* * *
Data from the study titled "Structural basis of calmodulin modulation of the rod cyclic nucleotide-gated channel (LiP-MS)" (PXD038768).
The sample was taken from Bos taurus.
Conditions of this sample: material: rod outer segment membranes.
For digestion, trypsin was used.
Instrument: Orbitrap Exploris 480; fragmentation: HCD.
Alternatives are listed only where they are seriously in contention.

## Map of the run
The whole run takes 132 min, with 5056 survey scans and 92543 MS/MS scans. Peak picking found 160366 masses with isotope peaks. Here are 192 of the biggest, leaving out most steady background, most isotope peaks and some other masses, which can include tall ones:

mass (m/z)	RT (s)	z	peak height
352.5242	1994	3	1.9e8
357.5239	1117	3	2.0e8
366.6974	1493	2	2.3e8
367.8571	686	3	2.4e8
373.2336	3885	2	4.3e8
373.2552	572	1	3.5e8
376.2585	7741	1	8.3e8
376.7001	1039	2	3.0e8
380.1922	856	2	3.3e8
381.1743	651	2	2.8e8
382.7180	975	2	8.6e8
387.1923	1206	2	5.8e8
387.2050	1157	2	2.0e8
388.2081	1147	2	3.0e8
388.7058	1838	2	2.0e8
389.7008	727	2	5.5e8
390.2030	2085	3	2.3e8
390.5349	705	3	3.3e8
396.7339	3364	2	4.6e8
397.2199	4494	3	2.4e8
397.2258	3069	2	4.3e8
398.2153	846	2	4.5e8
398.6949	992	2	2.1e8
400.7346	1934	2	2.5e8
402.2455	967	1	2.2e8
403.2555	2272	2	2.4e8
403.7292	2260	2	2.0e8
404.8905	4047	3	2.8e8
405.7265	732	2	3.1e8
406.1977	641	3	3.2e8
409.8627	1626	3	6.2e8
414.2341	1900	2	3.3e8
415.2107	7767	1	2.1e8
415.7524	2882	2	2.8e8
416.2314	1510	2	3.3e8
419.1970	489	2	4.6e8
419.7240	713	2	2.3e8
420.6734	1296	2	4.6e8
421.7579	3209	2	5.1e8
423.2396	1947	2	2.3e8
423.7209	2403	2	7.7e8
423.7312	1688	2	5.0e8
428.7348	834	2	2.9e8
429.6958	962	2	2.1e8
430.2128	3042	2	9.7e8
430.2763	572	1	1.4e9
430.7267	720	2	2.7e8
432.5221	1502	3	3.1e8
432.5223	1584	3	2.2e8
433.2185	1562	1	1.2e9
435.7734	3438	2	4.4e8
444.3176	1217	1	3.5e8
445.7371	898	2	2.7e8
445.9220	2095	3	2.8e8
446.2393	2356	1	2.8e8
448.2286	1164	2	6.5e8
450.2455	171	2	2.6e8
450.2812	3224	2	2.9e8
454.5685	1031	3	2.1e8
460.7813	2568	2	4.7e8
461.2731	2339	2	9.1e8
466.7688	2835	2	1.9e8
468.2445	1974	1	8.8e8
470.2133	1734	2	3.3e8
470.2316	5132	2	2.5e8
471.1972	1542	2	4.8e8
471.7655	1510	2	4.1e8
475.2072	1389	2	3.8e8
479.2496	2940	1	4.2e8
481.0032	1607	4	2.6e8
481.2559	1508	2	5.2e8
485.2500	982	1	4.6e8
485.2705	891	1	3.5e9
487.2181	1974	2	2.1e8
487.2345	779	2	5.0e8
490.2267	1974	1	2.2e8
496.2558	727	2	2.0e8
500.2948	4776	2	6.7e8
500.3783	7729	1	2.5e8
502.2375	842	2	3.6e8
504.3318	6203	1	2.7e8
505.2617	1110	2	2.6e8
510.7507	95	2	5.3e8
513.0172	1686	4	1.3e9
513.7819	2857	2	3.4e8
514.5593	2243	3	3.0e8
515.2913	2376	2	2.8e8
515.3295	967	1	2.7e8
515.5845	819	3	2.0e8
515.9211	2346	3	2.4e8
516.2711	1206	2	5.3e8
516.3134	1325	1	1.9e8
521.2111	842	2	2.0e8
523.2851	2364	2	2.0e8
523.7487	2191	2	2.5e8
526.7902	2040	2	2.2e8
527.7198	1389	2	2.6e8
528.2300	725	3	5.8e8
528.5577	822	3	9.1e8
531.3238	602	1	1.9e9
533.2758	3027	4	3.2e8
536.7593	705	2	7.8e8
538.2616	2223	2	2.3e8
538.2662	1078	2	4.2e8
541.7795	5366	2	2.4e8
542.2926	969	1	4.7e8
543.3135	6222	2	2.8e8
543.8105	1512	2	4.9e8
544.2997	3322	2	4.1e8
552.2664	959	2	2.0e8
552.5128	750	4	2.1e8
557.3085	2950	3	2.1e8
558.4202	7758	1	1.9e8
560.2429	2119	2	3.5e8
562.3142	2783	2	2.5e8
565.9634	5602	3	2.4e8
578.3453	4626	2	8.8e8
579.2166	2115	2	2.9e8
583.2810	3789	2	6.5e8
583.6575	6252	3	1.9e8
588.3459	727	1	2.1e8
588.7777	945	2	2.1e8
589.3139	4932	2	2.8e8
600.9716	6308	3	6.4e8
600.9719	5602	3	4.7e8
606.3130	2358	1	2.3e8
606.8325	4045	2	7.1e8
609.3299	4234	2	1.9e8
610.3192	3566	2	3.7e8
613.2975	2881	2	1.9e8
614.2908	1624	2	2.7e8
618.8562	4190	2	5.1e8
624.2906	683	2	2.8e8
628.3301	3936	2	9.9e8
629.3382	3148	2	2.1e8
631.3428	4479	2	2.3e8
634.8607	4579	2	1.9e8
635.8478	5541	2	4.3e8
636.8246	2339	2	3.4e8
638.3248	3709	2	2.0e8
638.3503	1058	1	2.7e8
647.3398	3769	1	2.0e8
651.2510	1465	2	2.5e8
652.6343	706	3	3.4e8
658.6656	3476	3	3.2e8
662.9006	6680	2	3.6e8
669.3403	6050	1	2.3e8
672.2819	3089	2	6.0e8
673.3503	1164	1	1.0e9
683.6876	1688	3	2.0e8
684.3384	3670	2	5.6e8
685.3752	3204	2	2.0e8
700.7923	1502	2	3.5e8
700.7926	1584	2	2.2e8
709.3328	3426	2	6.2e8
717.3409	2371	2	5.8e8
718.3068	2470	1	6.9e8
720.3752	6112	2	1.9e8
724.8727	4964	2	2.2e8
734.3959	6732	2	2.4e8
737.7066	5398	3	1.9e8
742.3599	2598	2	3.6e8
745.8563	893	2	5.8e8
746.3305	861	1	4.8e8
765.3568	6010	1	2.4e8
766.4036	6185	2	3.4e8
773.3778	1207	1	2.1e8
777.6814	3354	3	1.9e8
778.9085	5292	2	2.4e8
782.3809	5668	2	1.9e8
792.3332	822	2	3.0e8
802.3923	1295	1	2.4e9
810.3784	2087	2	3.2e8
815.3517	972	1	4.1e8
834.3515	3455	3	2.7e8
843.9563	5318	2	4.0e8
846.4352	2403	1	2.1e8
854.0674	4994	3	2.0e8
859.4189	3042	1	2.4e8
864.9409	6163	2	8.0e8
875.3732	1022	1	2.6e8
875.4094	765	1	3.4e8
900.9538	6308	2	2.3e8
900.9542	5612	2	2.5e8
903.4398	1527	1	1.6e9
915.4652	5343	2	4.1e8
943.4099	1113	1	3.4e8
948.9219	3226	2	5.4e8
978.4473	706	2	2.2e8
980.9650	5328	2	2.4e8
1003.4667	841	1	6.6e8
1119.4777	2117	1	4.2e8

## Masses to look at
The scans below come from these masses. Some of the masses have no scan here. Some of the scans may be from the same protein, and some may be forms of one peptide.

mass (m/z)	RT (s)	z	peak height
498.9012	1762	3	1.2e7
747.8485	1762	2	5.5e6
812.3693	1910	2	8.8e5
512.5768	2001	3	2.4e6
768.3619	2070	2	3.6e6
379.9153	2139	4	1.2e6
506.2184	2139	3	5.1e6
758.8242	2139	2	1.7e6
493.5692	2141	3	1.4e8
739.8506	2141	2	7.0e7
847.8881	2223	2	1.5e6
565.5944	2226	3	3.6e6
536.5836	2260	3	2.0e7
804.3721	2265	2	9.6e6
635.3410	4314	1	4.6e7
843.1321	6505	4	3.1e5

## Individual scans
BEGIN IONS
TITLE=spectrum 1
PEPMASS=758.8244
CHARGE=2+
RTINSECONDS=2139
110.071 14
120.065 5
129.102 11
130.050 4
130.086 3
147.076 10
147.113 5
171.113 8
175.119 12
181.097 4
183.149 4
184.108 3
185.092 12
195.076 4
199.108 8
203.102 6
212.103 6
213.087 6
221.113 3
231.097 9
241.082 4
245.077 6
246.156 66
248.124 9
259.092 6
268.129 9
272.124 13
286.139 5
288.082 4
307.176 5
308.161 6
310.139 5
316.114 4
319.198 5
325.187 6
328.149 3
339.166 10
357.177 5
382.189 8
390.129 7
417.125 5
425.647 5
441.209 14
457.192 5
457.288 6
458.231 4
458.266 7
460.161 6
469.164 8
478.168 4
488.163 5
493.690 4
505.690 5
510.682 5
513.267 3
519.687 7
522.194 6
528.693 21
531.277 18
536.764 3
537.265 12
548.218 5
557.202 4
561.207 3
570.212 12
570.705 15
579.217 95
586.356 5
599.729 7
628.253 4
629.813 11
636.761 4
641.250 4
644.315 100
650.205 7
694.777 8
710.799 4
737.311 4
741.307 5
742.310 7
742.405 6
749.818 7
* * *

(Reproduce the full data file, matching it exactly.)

Data from the study titled "Structural basis of calmodulin modulation of the rod cyclic nucleotide-gated channel (LiP-MS)" (PXD038768).
The sample was taken from Bos taurus.
Conditions of this sample: material: rod outer segment membranes.
For digestion, trypsin was used.
Instrument: Orbitrap Exploris 480; fragmentation: HCD.
Alternatives are listed only where they are seriously in contention.

## Map of the run
The whole run takes 132 min, with 5056 survey scans and 92543 MS/MS scans. Peak picking found 160366 masses with isotope peaks. Here are 192 of the biggest, leaving out most steady background, most isotope peaks and some other masses, which can include tall ones:

mass (m/z)	RT (s)	z	peak height
352.5242	1994	3	1.9e8
357.5239	1117	3	2.0e8
366.6974	1493	2	2.3e8
367.8571	686	3	2.4e8
373.2336	3885	2	4.3e8
373.2552	572	1	3.5e8
376.2585	7741	1	8.3e8
376.7001	1039	2	3.0e8
380.1922	856	2	3.3e8
381.1743	651	2	2.8e8
382.7180	975	2	8.6e8
387.1923	1206	2	5.8e8
387.2050	1157	2	2.0e8
388.2081	1147	2	3.0e8
388.7058	1838	2	2.0e8
389.7008	727	2	5.5e8
390.2030	2085	3	2.3e8
390.5349	705	3	3.3e8
396.7339	3364	2	4.6e8
397.2199	4494	3	2.4e8
397.2258	3069	2	4.3e8
398.2153	846	2	4.5e8
398.6949	992	2	2.1e8
400.7346	1934	2	2.5e8
402.2455	967	1	2.2e8
403.2555	2272	2	2.4e8
403.7292	2260	2	2.0e8
404.8905	4047	3	2.8e8
405.7265	732	2	3.1e8
406.1977	641	3	3.2e8
409.8627	1626	3	6.2e8
414.2341	1900	2	3.3e8
415.2107	7767	1	2.1e8
415.7524	2882	2	2.8e8
416.2314	1510	2	3.3e8
419.1970	489	2	4.6e8
419.7240	713	2	2.3e8
420.6734	1296	2	4.6e8
421.7579	3209	2	5.1e8
423.2396	1947	2	2.3e8
423.7209	2403	2	7.7e8
423.7312	1688	2	5.0e8
428.7348	834	2	2.9e8
429.6958	962	2	2.1e8
430.2128	3042	2	9.7e8
430.2763	572	1	1.4e9
430.7267	720	2	2.7e8
432.5221	1502	3	3.1e8
432.5223	1584	3	2.2e8
433.2185	1562	1	1.2e9
435.7734	3438	2	4.4e8
444.3176	1217	1	3.5e8
445.7371	898	2	2.7e8
445.9220	2095	3	2.8e8
446.2393	2356	1	2.8e8
448.2286	1164	2	6.5e8
450.2455	171	2	2.6e8
450.2812	3224	2	2.9e8
454.5685	1031	3	2.1e8
460.7813	2568	2	4.7e8
461.2731	2339	2	9.1e8
466.7688	2835	2	1.9e8
468.2445	1974	1	8.8e8
470.2133	1734	2	3.3e8
470.2316	5132	2	2.5e8
471.1972	1542	2	4.8e8
471.7655	1510	2	4.1e8
475.2072	1389	2	3.8e8
479.2496	2940	1	4.2e8
481.0032	1607	4	2.6e8
481.2559	1508	2	5.2e8
485.2500	982	1	4.6e8
485.2705	891	1	3.5e9
487.2181	1974	2	2.1e8
487.2345	779	2	5.0e8
490.2267	1974	1	2.2e8
496.2558	727	2	2.0e8
500.2948	4776	2	6.7e8
500.3783	7729	1	2.5e8
502.2375	842	2	3.6e8
504.3318	6203	1	2.7e8
505.2617	1110	2	2.6e8
510.7507	95	2	5.3e8
513.0172	1686	4	1.3e9
513.7819	2857	2	3.4e8
514.5593	2243	3	3.0e8
515.2913	2376	2	2.8e8
515.3295	967	1	2.7e8
515.5845	819	3	2.0e8
515.9211	2346	3	2.4e8
516.2711	1206	2	5.3e8
516.3134	1325	1	1.9e8
521.2111	842	2	2.0e8
523.2851	2364	2	2.0e8
523.7487	2191	2	2.5e8
526.7902	2040	2	2.2e8
527.7198	1389	2	2.6e8
528.2300	725	3	5.8e8
528.5577	822	3	9.1e8
531.3238	602	1	1.9e9
533.2758	3027	4	3.2e8
536.7593	705	2	7.8e8
538.2616	2223	2	2.3e8
538.2662	1078	2	4.2e8
541.7795	5366	2	2.4e8
542.2926	969	1	4.7e8
543.3135	6222	2	2.8e8
543.8105	1512	2	4.9e8
544.2997	3322	2	4.1e8
552.2664	959	2	2.0e8
552.5128	750	4	2.1e8
557.3085	2950	3	2.1e8
558.4202	7758	1	1.9e8
560.2429	2119	2	3.5e8
562.3142	2783	2	2.5e8
565.9634	5602	3	2.4e8
578.3453	4626	2	8.8e8
579.2166	2115	2	2.9e8
583.2810	3789	2	6.5e8
583.6575	6252	3	1.9e8
588.3459	727	1	2.1e8
588.7777	945	2	2.1e8
589.3139	4932	2	2.8e8
600.9716	6308	3	6.4e8
600.9719	5602	3	4.7e8
606.3130	2358	1	2.3e8
606.8325	4045	2	7.1e8
609.3299	4234	2	1.9e8
610.3192	3566	2	3.7e8
613.2975	2881	2	1.9e8
614.2908	1624	2	2.7e8
618.8562	4190	2	5.1e8
624.2906	683	2	2.8e8
628.3301	3936	2	9.9e8
629.3382	3148	2	2.1e8
631.3428	4479	2	2.3e8
634.8607	4579	2	1.9e8
635.8478	5541	2	4.3e8
636.8246	2339	2	3.4e8
638.3248	3709	2	2.0e8
638.3503	1058	1	2.7e8
647.3398	3769	1	2.0e8
651.2510	1465	2	2.5e8
652.6343	706	3	3.4e8
658.6656	3476	3	3.2e8
662.9006	6680	2	3.6e8
669.3403	6050	1	2.3e8
672.2819	3089	2	6.0e8
673.3503	1164	1	1.0e9
683.6876	1688	3	2.0e8
684.3384	3670	2	5.6e8
685.3752	3204	2	2.0e8
700.7923	1502	2	3.5e8
700.7926	1584	2	2.2e8
709.3328	3426	2	6.2e8
717.3409	2371	2	5.8e8
718.3068	2470	1	6.9e8
720.3752	6112	2	1.9e8
724.8727	4964	2	2.2e8
734.3959	6732	2	2.4e8
737.7066	5398	3	1.9e8
742.3599	2598	2	3.6e8
745.8563	893	2	5.8e8
746.3305	861	1	4.8e8
765.3568	6010	1	2.4e8
766.4036	6185	2	3.4e8
773.3778	1207	1	2.1e8
777.6814	3354	3	1.9e8
778.9085	5292	2	2.4e8
782.3809	5668	2	1.9e8
792.3332	822	2	3.0e8
802.3923	1295	1	2.4e9
810.3784	2087	2	3.2e8
815.3517	972	1	4.1e8
834.3515	3455	3	2.7e8
843.9563	5318	2	4.0e8
846.4352	2403	1	2.1e8
854.0674	4994	3	2.0e8
859.4189	3042	1	2.4e8
864.9409	6163	2	8.0e8
875.3732	1022	1	2.6e8
875.4094	765	1	3.4e8
900.9538	6308	2	2.3e8
900.9542	5612	2	2.5e8
903.4398	1527	1	1.6e9
915.4652	5343	2	4.1e8
943.4099	1113	1	3.4e8
948.9219	3226	2	5.4e8
978.4473	706	2	2.2e8
980.9650	5328	2	2.4e8
1003.4667	841	1	6.6e8
1119.4777	2117	1	4.2e8

## Masses to look at
The scans below come from these masses. Some of the masses have no scan here. Some of the scans may be from the same protein, and some may be forms of one peptide.

mass (m/z)	RT (s)	z	peak height
498.9012	1762	3	1.2e7
747.8485	1762	2	5.5e6
812.3693	1910	2	8.8e5
512.5768	2001	3	2.4e6
768.3619	2070	2	3.6e6
379.9153	2139	4	1.2e6
506.2184	2139	3	5.1e6
758.8242	2139	2	1.7e6
493.5692	2141	3	1.4e8
739.8506	2141	2	7.0e7
847.8881	2223	2	1.5e6
565.5944	2226	3	3.6e6
536.5836	2260	3	2.0e7
804.3721	2265	2	9.6e6
635.3410	4314	1	4.6e7
843.1321	6505	4	3.1e5

## Individual scans
BEGIN IONS
TITLE=spectrum 1
PEPMASS=758.8244
CHARGE=2+
RTINSECONDS=2139
110.071 14
120.065 5
129.102 11
130.050 4
130.086 3
147.076 10
147.113 5
171.113 8
175.119 12
181.097 4
183.149 4
184.108 3
185.092 12
195.076 4
199.108 8
203.102 6
212.103 6
213.087 6
221.113 3
231.097 9
241.082 4
245.077 6
246.156 66
248.124 9
259.092 6
268.129 9
272.124 13
286.139 5
288.082 4
307.176 5
308.161 6
310.139 5
316.114 4
319.198 5
325.187 6
328.149 3
339.166 10
357.177 5
382.189 8
390.129 7
417.125 5
425.647 5
441.209 14
457.192 5
457.288 6
458.231 4
458.266 7
460.161 6
469.164 8
478.168 4
488.163 5
493.690 4
505.690 5
510.682 5
513.267 3
519.687 7
522.194 6
528.693 21
531.277 18
536.764 3
537.265 12
548.218 5
557.202 4
561.207 3
570.212 12
570.705 15
579.217 95
586.356 5
599.729 7
628.253 4
629.813 11
636.761 4
641.250 4
644.315 100
650.205 7
694.777 8
710.799 4
737.311 4
741.307 5
742.310 7
742.405 6
749.818 7